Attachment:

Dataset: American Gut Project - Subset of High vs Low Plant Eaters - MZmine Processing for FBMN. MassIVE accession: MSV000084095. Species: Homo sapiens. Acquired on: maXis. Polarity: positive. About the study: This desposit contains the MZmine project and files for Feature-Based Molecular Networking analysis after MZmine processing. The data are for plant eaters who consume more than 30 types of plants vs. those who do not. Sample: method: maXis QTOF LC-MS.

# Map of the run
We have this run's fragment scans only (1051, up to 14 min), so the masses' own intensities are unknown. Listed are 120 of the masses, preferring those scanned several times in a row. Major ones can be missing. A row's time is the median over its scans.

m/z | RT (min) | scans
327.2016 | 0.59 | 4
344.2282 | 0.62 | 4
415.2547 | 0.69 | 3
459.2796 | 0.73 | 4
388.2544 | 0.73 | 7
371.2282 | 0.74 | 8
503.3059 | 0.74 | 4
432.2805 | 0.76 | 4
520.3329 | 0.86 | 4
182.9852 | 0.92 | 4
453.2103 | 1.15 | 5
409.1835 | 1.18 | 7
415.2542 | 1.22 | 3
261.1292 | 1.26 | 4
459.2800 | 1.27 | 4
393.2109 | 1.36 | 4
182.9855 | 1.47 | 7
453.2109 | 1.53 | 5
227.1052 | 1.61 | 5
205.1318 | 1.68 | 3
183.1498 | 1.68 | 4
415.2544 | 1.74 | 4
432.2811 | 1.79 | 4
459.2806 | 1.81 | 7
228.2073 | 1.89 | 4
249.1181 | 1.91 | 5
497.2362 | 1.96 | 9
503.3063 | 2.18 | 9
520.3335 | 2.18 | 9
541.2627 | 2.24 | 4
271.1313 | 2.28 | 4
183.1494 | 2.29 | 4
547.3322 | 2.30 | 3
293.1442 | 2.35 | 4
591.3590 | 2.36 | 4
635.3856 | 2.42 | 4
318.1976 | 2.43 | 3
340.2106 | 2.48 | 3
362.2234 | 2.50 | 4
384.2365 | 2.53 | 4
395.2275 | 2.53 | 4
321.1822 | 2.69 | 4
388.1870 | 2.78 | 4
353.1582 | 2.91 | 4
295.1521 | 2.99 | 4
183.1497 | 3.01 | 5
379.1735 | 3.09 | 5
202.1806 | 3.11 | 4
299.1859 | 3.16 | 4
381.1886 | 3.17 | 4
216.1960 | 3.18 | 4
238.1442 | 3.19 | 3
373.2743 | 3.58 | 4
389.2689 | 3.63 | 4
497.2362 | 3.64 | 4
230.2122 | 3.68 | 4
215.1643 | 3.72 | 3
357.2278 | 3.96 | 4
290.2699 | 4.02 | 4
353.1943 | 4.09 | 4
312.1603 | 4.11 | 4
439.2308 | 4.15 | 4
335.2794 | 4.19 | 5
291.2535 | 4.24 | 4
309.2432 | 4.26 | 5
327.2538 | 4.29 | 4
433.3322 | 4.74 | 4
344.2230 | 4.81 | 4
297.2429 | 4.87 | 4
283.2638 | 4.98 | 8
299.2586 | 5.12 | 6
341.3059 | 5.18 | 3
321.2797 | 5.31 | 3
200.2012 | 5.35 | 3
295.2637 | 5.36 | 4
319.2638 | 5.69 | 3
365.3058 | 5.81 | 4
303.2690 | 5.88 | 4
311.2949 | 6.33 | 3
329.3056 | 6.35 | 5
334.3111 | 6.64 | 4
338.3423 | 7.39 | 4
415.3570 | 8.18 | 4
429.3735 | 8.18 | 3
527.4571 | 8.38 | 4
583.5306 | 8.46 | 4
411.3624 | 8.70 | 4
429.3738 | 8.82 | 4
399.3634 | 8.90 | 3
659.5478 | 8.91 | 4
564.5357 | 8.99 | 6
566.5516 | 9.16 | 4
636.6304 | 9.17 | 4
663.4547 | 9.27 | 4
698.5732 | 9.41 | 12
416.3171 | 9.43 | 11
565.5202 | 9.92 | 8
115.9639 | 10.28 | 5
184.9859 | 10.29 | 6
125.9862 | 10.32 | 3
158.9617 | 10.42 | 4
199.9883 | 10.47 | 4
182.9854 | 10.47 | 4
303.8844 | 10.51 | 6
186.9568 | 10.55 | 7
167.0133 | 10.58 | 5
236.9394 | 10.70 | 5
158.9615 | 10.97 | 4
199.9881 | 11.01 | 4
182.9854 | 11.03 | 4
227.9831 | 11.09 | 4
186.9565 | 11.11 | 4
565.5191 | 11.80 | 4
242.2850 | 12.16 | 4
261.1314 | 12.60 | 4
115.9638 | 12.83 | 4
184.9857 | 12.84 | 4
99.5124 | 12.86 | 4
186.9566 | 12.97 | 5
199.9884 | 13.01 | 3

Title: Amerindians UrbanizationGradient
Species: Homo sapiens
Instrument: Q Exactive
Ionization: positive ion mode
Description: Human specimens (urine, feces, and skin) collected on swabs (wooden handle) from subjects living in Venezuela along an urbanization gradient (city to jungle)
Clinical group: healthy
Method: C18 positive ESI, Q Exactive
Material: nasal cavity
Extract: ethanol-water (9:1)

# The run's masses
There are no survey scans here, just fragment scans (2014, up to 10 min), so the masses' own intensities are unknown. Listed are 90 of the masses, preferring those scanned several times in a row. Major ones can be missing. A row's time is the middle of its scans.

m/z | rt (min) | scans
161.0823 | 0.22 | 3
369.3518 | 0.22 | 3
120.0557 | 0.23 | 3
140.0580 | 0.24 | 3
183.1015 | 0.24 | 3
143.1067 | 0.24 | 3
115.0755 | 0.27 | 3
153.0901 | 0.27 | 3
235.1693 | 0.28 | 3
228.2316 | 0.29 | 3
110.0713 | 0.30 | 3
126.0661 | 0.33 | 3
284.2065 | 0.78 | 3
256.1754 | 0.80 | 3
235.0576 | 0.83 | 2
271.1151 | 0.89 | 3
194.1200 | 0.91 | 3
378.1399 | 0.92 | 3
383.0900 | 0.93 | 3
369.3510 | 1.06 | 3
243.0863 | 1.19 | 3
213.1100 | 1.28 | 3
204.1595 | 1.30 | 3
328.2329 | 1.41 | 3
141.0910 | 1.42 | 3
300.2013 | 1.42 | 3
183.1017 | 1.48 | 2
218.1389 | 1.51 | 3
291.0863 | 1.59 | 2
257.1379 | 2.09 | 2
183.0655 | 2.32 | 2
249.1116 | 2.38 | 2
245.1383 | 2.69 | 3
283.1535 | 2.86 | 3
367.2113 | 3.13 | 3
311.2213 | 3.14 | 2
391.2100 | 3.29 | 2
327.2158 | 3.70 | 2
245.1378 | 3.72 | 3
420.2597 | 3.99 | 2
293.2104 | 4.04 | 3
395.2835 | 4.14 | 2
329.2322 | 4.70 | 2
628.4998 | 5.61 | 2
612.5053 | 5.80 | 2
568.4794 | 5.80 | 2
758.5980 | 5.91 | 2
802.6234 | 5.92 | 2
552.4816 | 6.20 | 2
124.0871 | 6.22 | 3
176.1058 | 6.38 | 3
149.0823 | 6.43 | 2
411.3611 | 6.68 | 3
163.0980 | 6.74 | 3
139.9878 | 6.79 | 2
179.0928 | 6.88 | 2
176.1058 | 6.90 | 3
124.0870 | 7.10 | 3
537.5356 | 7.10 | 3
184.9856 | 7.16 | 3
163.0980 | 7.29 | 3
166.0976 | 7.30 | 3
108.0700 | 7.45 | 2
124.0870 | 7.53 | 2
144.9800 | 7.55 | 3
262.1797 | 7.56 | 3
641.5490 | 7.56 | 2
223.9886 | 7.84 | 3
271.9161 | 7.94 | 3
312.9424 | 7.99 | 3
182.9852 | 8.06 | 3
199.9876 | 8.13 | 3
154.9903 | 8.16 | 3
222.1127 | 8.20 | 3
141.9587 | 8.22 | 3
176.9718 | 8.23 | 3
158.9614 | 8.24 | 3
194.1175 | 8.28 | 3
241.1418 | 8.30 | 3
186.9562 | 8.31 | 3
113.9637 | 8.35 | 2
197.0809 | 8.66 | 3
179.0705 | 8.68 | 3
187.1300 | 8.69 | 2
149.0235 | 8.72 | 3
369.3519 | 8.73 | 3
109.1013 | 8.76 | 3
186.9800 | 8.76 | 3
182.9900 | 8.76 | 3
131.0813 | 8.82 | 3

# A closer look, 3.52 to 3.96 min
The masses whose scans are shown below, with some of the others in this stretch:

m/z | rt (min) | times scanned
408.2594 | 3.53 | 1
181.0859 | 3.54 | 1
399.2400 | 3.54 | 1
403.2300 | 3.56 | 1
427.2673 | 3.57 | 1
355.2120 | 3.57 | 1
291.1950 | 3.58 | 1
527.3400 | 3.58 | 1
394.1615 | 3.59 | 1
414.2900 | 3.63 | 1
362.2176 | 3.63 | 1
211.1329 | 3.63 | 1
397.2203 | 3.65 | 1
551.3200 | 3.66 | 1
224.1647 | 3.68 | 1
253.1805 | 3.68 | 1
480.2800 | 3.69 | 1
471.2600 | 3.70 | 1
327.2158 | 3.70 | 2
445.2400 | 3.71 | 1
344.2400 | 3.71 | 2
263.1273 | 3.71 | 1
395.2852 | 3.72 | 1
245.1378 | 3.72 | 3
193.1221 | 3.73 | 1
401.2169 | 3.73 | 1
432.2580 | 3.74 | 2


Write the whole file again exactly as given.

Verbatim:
Dataset: American Gut Project - Subset of High vs Low Plant Eaters - MZmine Processing for FBMN. MassIVE accession: MSV000084095. Species: Homo sapiens. Acquired on: maXis. Polarity: positive. About the study: This desposit contains the MZmine project and files for Feature-Based Molecular Networking analysis after MZmine processing. The data are for plant eaters who consume more than 30 types of plants vs. those who do not. Sample: method: maXis QTOF LC-MS.

# Map of the run
We have this run's fragment scans only (1051, up to 14 min), so the masses' own intensities are unknown. Listed are 120 of the masses, preferring those scanned several times in a row. Major ones can be missing. A row's time is the median over its scans.

m/z | RT (min) | scans
327.2016 | 0.59 | 4
344.2282 | 0.62 | 4
415.2547 | 0.69 | 3
459.2796 | 0.73 | 4
388.2544 | 0.73 | 7
371.2282 | 0.74 | 8
503.3059 | 0.74 | 4
432.2805 | 0.76 | 4
520.3329 | 0.86 | 4
182.9852 | 0.92 | 4
453.2103 | 1.15 | 5
409.1835 | 1.18 | 7
415.2542 | 1.22 | 3
261.1292 | 1.26 | 4
459.2800 | 1.27 | 4
393.2109 | 1.36 | 4
182.9855 | 1.47 | 7
453.2109 | 1.53 | 5
227.1052 | 1.61 | 5
205.1318 | 1.68 | 3
183.1498 | 1.68 | 4
415.2544 | 1.74 | 4
432.2811 | 1.79 | 4
459.2806 | 1.81 | 7
228.2073 | 1.89 | 4
249.1181 | 1.91 | 5
497.2362 | 1.96 | 9
503.3063 | 2.18 | 9
520.3335 | 2.18 | 9
541.2627 | 2.24 | 4
271.1313 | 2.28 | 4
183.1494 | 2.29 | 4
547.3322 | 2.30 | 3
293.1442 | 2.35 | 4
591.3590 | 2.36 | 4
635.3856 | 2.42 | 4
318.1976 | 2.43 | 3
340.2106 | 2.48 | 3
362.2234 | 2.50 | 4
384.2365 | 2.53 | 4
395.2275 | 2.53 | 4
321.1822 | 2.69 | 4
388.1870 | 2.78 | 4
353.1582 | 2.91 | 4
295.1521 | 2.99 | 4
183.1497 | 3.01 | 5
379.1735 | 3.09 | 5
202.1806 | 3.11 | 4
299.1859 | 3.16 | 4
381.1886 | 3.17 | 4
216.1960 | 3.18 | 4
238.1442 | 3.19 | 3
373.2743 | 3.58 | 4
389.2689 | 3.63 | 4
497.2362 | 3.64 | 4
230.2122 | 3.68 | 4
215.1643 | 3.72 | 3
357.2278 | 3.96 | 4
290.2699 | 4.02 | 4
353.1943 | 4.09 | 4
312.1603 | 4.11 | 4
439.2308 | 4.15 | 4
335.2794 | 4.19 | 5
291.2535 | 4.24 | 4
309.2432 | 4.26 | 5
327.2538 | 4.29 | 4
433.3322 | 4.74 | 4
344.2230 | 4.81 | 4
297.2429 | 4.87 | 4
283.2638 | 4.98 | 8
299.2586 | 5.12 | 6
341.3059 | 5.18 | 3
321.2797 | 5.31 | 3
200.2012 | 5.35 | 3
295.2637 | 5.36 | 4
319.2638 | 5.69 | 3
365.3058 | 5.81 | 4
303.2690 | 5.88 | 4
311.2949 | 6.33 | 3
329.3056 | 6.35 | 5
334.3111 | 6.64 | 4
338.3423 | 7.39 | 4
415.3570 | 8.18 | 4
429.3735 | 8.18 | 3
527.4571 | 8.38 | 4
583.5306 | 8.46 | 4
411.3624 | 8.70 | 4
429.3738 | 8.82 | 4
399.3634 | 8.90 | 3
659.5478 | 8.91 | 4
564.5357 | 8.99 | 6
566.5516 | 9.16 | 4
636.6304 | 9.17 | 4
663.4547 | 9.27 | 4
698.5732 | 9.41 | 12
416.3171 | 9.43 | 11
565.5202 | 9.92 | 8
115.9639 | 10.28 | 5
184.9859 | 10.29 | 6
125.9862 | 10.32 | 3
158.9617 | 10.42 | 4
199.9883 | 10.47 | 4
182.9854 | 10.47 | 4
303.8844 | 10.51 | 6
186.9568 | 10.55 | 7
167.0133 | 10.58 | 5
236.9394 | 10.70 | 5
158.9615 | 10.97 | 4
199.9881 | 11.01 | 4
182.9854 | 11.03 | 4
227.9831 | 11.09 | 4
186.9565 | 11.11 | 4
565.5191 | 11.80 | 4
242.2850 | 12.16 | 4
261.1314 | 12.60 | 4
115.9638 | 12.83 | 4
184.9857 | 12.84 | 4
99.5124 | 12.86 | 4
186.9566 | 12.97 | 5
199.9884 | 13.01 | 3

Title: Amerindians UrbanizationGradient
Species: Homo sapiens
Instrument: Q Exactive
Ionization: positive ion mode
Description: Human specimens (urine, feces, and skin) collected on swabs (wooden handle) from subjects living in Venezuela along an urbanization gradient (city to jungle)
Clinical group: healthy
Method: C18 positive ESI, Q Exactive
Material: nasal cavity
Extract: ethanol-water (9:1)

# The run's masses
There are no survey scans here, just fragment scans (2014, up to 10 min), so the masses' own intensities are unknown. Listed are 90 of the masses, preferring those scanned several times in a row. Major ones can be missing. A row's time is the middle of its scans.

m/z | rt (min) | scans
161.0823 | 0.22 | 3
369.3518 | 0.22 | 3
120.0557 | 0.23 | 3
140.0580 | 0.24 | 3
183.1015 | 0.24 | 3
143.1067 | 0.24 | 3
115.0755 | 0.27 | 3
153.0901 | 0.27 | 3
235.1693 | 0.28 | 3
228.2316 | 0.29 | 3
110.0713 | 0.30 | 3
126.0661 | 0.33 | 3
284.2065 | 0.78 | 3
256.1754 | 0.80 | 3
235.0576 | 0.83 | 2
271.1151 | 0.89 | 3
194.1200 | 0.91 | 3
378.1399 | 0.92 | 3
383.0900 | 0.93 | 3
369.3510 | 1.06 | 3
243.0863 | 1.19 | 3
213.1100 | 1.28 | 3
204.1595 | 1.30 | 3
328.2329 | 1.41 | 3
141.0910 | 1.42 | 3
300.2013 | 1.42 | 3
183.1017 | 1.48 | 2
218.1389 | 1.51 | 3
291.0863 | 1.59 | 2
257.1379 | 2.09 | 2
183.0655 | 2.32 | 2
249.1116 | 2.38 | 2
245.1383 | 2.69 | 3
283.1535 | 2.86 | 3
367.2113 | 3.13 | 3
311.2213 | 3.14 | 2
391.2100 | 3.29 | 2
327.2158 | 3.70 | 2
245.1378 | 3.72 | 3
420.2597 | 3.99 | 2
293.2104 | 4.04 | 3
395.2835 | 4.14 | 2
329.2322 | 4.70 | 2
628.4998 | 5.61 | 2
612.5053 | 5.80 | 2
568.4794 | 5.80 | 2
758.5980 | 5.91 | 2
802.6234 | 5.92 | 2
552.4816 | 6.20 | 2
124.0871 | 6.22 | 3
176.1058 | 6.38 | 3
149.0823 | 6.43 | 2
411.3611 | 6.68 | 3
163.0980 | 6.74 | 3
139.9878 | 6.79 | 2
179.0928 | 6.88 | 2
176.1058 | 6.90 | 3
124.0870 | 7.10 | 3
537.5356 | 7.10 | 3
184.9856 | 7.16 | 3
163.0980 | 7.29 | 3
166.0976 | 7.30 | 3
108.0700 | 7.45 | 2
124.0870 | 7.53 | 2
144.9800 | 7.55 | 3
262.1797 | 7.56 | 3
641.5490 | 7.56 | 2
223.9886 | 7.84 | 3
271.9161 | 7.94 | 3
312.9424 | 7.99 | 3
182.9852 | 8.06 | 3
199.9876 | 8.13 | 3
154.9903 | 8.16 | 3
222.1127 | 8.20 | 3
141.9587 | 8.22 | 3
176.9718 | 8.23 | 3
158.9614 | 8.24 | 3
194.1175 | 8.28 | 3
241.1418 | 8.30 | 3
186.9562 | 8.31 | 3
113.9637 | 8.35 | 2
197.0809 | 8.66 | 3
179.0705 | 8.68 | 3
187.1300 | 8.69 | 2
149.0235 | 8.72 | 3
369.3519 | 8.73 | 3
109.1013 | 8.76 | 3
186.9800 | 8.76 | 3
182.9900 | 8.76 | 3
131.0813 | 8.82 | 3

# A closer look, 3.52 to 3.96 min
The masses whose scans are shown below, with some of the others in this stretch:

m/z | rt (min) | times scanned
408.2594 | 3.53 | 1
181.0859 | 3.54 | 1
399.2400 | 3.54 | 1
403.2300 | 3.56 | 1
427.2673 | 3.57 | 1
355.2120 | 3.57 | 1
291.1950 | 3.58 | 1
527.3400 | 3.58 | 1
394.1615 | 3.59 | 1
414.2900 | 3.63 | 1
362.2176 | 3.63 | 1
211.1329 | 3.63 | 1
397.2203 | 3.65 | 1
551.3200 | 3.66 | 1
224.1647 | 3.68 | 1
253.1805 | 3.68 | 1
480.2800 | 3.69 | 1
471.2600 | 3.70 | 1
327.2158 | 3.70 | 2
445.2400 | 3.71 | 1
344.2400 | 3.71 | 2
263.1273 | 3.71 | 1
395.2852 | 3.72 | 1
245.1378 | 3.72 | 3
193.1221 | 3.73 | 1
401.2169 | 3.73 | 1
432.2580 | 3.74 | 2